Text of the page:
Pets allowed
Not Allowed
Elevation Gain
4,100.00 ft (1,249.68 m)
Trail type
9.00 mi (14.48 km)
Please respect the outdoors by practicing Leave No Trace. Learn more about how to apply the principles of Leave No Trace on your next outdoor adventure here.

Bell Canyon is a narrow, undeveloped glacial valley carving around the crest of Lone Peak in the Wasatch Mountains of UT. This challenging hike elevates adventures from the Great Salt Lake Valley to the pristine alpine ranges within Lone Peak Wilderness. Additionally, if done during peak season, this hike offers a spectacular opportunity to take in the fall colors.   

This hike includes 3 destinations: Lower Bell Canyon Reservoir, Ball Canyon Waterfall, and Upper Bell Canyon Reservoir. The first 2 miles will take hiker along a moderate to heavily trafficked common trail to the waterfall. The waterfall itself is worth a stop, but is not the final destination for those intent on reaching Upper Bell Reservoir. There is also an overlook of the valley just a few hundred feet below the falls. Fortunately, the trail becomes sparely trafficked after this point as most hikers turn back from here. Note: There are several spur trails near the waterfall, so be sure to find the T shaped junction of the main trail (marked on OnX) to continue on to the Upper Canyon.

The next 2.5-3 miles become more strenuous, with steep inclines and boulder scrambles, and may take considerably longer. However, this section is also the most rewarding. Bell Canyon—elongated and bound on each side by towering walls of shear granite—presents itself like a grand cathedral reaching within the heart of Lone Peak. During fall, its walls blaze like fire with bright red maple and cool yellow aspen tree.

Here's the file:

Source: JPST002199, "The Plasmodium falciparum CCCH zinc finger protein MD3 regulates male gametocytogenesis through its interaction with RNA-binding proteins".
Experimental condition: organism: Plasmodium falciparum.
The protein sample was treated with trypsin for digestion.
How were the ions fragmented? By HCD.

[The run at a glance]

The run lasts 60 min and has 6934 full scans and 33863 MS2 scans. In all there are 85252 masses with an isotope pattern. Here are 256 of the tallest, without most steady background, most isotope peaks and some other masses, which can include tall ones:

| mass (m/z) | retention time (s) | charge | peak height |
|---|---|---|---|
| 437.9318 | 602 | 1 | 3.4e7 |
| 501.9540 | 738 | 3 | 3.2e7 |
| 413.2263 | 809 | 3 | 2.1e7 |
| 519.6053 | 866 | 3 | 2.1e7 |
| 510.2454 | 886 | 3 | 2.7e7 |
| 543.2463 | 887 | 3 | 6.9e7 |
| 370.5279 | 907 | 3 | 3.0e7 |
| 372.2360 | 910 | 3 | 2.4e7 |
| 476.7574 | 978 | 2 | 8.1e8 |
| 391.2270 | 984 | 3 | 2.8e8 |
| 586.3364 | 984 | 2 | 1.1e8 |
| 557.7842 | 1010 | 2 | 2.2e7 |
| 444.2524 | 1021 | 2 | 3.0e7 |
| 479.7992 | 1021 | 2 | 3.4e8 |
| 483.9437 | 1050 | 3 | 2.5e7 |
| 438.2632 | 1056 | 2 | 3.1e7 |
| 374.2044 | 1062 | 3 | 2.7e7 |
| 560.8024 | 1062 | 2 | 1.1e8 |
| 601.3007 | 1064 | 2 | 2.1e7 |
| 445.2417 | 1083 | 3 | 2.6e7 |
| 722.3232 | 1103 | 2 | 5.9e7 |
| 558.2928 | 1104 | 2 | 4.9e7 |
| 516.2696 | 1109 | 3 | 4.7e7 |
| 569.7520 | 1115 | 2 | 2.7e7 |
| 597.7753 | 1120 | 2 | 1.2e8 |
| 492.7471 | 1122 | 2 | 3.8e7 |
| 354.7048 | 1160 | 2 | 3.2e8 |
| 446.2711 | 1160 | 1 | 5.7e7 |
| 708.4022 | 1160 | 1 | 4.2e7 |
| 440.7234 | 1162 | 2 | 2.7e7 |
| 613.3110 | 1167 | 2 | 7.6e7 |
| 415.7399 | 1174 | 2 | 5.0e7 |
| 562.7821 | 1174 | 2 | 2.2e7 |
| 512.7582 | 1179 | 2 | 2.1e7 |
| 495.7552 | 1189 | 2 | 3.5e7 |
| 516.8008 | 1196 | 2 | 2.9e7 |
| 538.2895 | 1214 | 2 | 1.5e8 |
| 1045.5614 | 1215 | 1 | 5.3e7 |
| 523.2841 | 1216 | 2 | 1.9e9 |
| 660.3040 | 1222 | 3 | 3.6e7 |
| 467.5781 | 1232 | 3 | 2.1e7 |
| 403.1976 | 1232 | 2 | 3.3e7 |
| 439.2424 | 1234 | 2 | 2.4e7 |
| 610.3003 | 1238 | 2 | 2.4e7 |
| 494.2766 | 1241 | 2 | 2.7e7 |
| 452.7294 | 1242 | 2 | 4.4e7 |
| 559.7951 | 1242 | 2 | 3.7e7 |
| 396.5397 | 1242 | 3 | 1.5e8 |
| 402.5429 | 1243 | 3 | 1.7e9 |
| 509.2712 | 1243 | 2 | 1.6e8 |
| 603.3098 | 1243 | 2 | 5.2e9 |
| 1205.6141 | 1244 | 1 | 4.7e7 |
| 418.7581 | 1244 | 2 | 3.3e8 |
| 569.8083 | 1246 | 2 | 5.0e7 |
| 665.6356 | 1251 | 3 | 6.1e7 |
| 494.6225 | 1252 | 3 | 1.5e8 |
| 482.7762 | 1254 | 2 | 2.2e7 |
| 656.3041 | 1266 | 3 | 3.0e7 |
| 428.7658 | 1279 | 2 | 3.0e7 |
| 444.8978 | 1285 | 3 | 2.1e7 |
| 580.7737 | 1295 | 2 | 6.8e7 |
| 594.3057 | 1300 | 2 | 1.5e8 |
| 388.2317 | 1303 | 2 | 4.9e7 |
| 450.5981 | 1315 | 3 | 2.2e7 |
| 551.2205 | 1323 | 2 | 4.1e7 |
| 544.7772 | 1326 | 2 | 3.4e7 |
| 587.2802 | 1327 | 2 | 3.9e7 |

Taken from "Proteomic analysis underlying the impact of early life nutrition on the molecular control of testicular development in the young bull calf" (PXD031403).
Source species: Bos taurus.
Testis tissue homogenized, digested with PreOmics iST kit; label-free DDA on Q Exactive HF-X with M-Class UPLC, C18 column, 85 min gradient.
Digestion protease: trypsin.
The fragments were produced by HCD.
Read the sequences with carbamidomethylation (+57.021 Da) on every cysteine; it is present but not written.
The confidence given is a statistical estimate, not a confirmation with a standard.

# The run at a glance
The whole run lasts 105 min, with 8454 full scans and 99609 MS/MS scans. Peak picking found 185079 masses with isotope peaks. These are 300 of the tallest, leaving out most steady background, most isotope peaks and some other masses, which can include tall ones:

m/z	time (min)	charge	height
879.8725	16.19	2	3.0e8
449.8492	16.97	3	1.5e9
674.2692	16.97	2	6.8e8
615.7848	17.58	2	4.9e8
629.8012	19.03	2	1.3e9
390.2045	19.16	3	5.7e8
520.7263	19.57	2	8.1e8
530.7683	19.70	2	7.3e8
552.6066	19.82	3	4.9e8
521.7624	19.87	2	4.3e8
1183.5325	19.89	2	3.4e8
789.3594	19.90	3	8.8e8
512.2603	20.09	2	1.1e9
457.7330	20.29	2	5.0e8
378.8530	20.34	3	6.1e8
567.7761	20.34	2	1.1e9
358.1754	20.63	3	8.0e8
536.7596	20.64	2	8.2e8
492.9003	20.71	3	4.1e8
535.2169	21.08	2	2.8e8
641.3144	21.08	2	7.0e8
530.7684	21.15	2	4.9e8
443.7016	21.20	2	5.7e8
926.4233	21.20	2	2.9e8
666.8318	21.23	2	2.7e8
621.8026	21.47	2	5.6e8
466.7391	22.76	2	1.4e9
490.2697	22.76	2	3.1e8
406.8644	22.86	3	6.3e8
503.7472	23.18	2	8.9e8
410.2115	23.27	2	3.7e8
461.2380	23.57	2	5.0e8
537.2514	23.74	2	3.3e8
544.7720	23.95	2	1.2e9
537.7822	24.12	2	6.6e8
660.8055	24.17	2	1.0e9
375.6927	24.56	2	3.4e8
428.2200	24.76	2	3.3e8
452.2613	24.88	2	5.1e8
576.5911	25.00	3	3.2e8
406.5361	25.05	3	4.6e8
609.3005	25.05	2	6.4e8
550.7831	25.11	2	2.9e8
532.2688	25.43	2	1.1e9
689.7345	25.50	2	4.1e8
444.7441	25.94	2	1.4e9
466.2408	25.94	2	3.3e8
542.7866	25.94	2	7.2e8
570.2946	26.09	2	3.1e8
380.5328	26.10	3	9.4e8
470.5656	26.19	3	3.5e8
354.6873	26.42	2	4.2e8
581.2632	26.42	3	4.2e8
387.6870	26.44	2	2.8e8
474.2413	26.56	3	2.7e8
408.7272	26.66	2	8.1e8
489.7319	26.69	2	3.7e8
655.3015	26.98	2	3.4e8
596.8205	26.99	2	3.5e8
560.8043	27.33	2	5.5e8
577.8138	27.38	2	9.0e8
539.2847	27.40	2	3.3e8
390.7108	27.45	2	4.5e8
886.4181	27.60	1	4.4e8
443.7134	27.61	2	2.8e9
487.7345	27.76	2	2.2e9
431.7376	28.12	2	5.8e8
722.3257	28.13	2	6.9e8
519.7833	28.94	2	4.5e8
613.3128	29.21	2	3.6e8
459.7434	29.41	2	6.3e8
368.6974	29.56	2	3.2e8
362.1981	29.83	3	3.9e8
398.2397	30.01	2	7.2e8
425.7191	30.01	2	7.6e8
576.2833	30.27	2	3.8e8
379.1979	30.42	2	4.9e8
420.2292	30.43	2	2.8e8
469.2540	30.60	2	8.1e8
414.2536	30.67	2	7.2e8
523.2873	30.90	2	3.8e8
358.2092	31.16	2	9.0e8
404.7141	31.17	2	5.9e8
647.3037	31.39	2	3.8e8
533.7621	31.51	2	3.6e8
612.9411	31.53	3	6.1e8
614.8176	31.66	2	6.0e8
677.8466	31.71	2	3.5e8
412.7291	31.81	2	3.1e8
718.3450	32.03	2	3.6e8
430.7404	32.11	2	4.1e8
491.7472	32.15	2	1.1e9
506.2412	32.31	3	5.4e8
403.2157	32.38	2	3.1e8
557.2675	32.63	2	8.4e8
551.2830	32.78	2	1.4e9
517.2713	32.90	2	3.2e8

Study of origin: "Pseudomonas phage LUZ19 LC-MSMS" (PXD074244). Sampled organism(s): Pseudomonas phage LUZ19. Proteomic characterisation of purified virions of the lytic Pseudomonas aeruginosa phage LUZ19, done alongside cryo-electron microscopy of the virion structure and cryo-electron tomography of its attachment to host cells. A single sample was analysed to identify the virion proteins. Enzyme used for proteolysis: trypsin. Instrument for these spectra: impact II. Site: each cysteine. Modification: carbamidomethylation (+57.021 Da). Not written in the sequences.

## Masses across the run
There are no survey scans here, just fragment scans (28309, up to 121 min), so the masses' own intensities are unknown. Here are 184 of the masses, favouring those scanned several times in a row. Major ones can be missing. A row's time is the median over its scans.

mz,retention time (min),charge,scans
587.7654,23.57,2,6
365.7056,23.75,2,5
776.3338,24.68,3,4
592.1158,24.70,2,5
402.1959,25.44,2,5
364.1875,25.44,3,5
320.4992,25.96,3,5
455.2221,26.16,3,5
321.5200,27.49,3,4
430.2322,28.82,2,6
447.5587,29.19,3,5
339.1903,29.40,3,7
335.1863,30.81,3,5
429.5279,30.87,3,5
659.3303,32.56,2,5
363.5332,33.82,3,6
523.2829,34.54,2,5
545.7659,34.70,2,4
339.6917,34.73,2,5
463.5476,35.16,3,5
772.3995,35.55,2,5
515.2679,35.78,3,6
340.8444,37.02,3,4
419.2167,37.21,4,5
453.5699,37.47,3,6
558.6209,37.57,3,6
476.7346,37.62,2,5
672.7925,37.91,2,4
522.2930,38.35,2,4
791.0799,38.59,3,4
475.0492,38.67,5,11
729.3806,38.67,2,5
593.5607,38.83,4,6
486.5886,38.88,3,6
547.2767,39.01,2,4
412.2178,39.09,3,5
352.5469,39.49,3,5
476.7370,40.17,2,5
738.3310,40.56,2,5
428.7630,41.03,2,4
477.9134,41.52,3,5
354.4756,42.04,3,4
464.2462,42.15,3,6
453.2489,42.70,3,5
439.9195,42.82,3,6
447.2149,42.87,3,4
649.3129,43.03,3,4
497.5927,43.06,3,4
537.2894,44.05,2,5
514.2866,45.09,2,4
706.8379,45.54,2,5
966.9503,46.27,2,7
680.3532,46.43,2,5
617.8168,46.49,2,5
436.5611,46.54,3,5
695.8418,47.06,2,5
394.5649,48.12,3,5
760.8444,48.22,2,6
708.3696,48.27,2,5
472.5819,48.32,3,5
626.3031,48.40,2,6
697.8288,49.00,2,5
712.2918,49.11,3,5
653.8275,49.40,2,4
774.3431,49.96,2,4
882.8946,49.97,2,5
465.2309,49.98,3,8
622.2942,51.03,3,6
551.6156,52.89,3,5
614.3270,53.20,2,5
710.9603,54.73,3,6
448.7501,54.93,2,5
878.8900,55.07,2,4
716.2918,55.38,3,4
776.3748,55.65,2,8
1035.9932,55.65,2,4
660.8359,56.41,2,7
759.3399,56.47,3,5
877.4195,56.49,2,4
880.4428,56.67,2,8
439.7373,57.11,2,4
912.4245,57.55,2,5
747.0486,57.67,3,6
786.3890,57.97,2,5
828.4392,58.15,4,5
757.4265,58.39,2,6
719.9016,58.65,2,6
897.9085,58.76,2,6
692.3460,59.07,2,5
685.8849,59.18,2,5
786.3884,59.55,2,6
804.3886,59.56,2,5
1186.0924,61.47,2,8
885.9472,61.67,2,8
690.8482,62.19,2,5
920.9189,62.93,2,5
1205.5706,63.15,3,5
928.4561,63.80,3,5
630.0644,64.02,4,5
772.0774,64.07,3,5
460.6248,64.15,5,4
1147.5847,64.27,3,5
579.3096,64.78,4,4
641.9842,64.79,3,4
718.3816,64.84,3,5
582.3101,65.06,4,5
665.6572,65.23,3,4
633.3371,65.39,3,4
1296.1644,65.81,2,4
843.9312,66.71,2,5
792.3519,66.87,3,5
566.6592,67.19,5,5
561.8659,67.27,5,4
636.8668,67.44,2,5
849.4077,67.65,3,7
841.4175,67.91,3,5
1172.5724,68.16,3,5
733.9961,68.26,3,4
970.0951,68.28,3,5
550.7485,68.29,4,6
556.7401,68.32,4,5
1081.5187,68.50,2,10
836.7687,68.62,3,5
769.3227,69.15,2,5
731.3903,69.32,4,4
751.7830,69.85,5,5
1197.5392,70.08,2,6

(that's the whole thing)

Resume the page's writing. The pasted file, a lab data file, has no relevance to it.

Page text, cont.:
While this section contains multiple strenuous inclines, there are breaks of tranquil alpine forests. These relatively flat sections, echoing babbling streams and carpeted by ferns, offer a respite between steep climbs and bounder scrambles. Embers appear to drop as the wind catches the yellow aspen and their leaves gently trickle down over the trail ahead.

The boulder scrambles should be treated with caution, but do not require much technical experience. Be on the lookout for small rock cairns which can help guide hikers over these unmarked sections. In addition, keep an eye (and ear) out for Pika and Marmots which may be spotted among the boulder fields from spring to fall. 

Finally, Upper Bell Reservoir awaits at the end of the canyon. Situated within the amphitheater shaped cirque of the valley, reaching Upper Bell lake is like approaching the alter of the cathedral after traversing through its long and towering nave. The lake offers an excellent place to stop for rest or a picnic. However, please do not swim or wash in the lake, as it is within a protected watershed which feeds municipal water supplies.


There are 2 trailheads, both meeting at the Lower Bell Canyon Reservoir, from which this hike can be started. Continue around Lower Bell Lake and follow signs for the waterfall. Once at the waterfall, be sure to find the “T” shaped intersection to continue to the Upper Canyon. Note that the trail is not well marked after the waterfall, so mild way-finding skills may be needed.

Sturdy, closed-toed hiking shoes with ankle support are a must for this hike. Hiking poles may be helpful, but they make also get in the way during boulder scrambles. Bring extra layers as temperatures may drop at the high elevations. At least half of the trail is shaded, but sun protection (glasses, hat, sunscreen) should be considered. Finally, give yourself plenty of time for this hike to take pictures and explore detours. I recommend starting in the morning and give yourself the whole day to finish.

Logistics + Planning

Preferable season(s)




Parking Pass


Open Year-round



Mountain Views. Fall Foliage. Waterfall.


Steep Inclines.

Trailhead Elevation

5,243.00 ft (1,598.07 m)

Highest point

9,372.00 ft (2,856.59 m)


Big vistas

Typically multi-day


Permit required



Nearby Lodging + Camping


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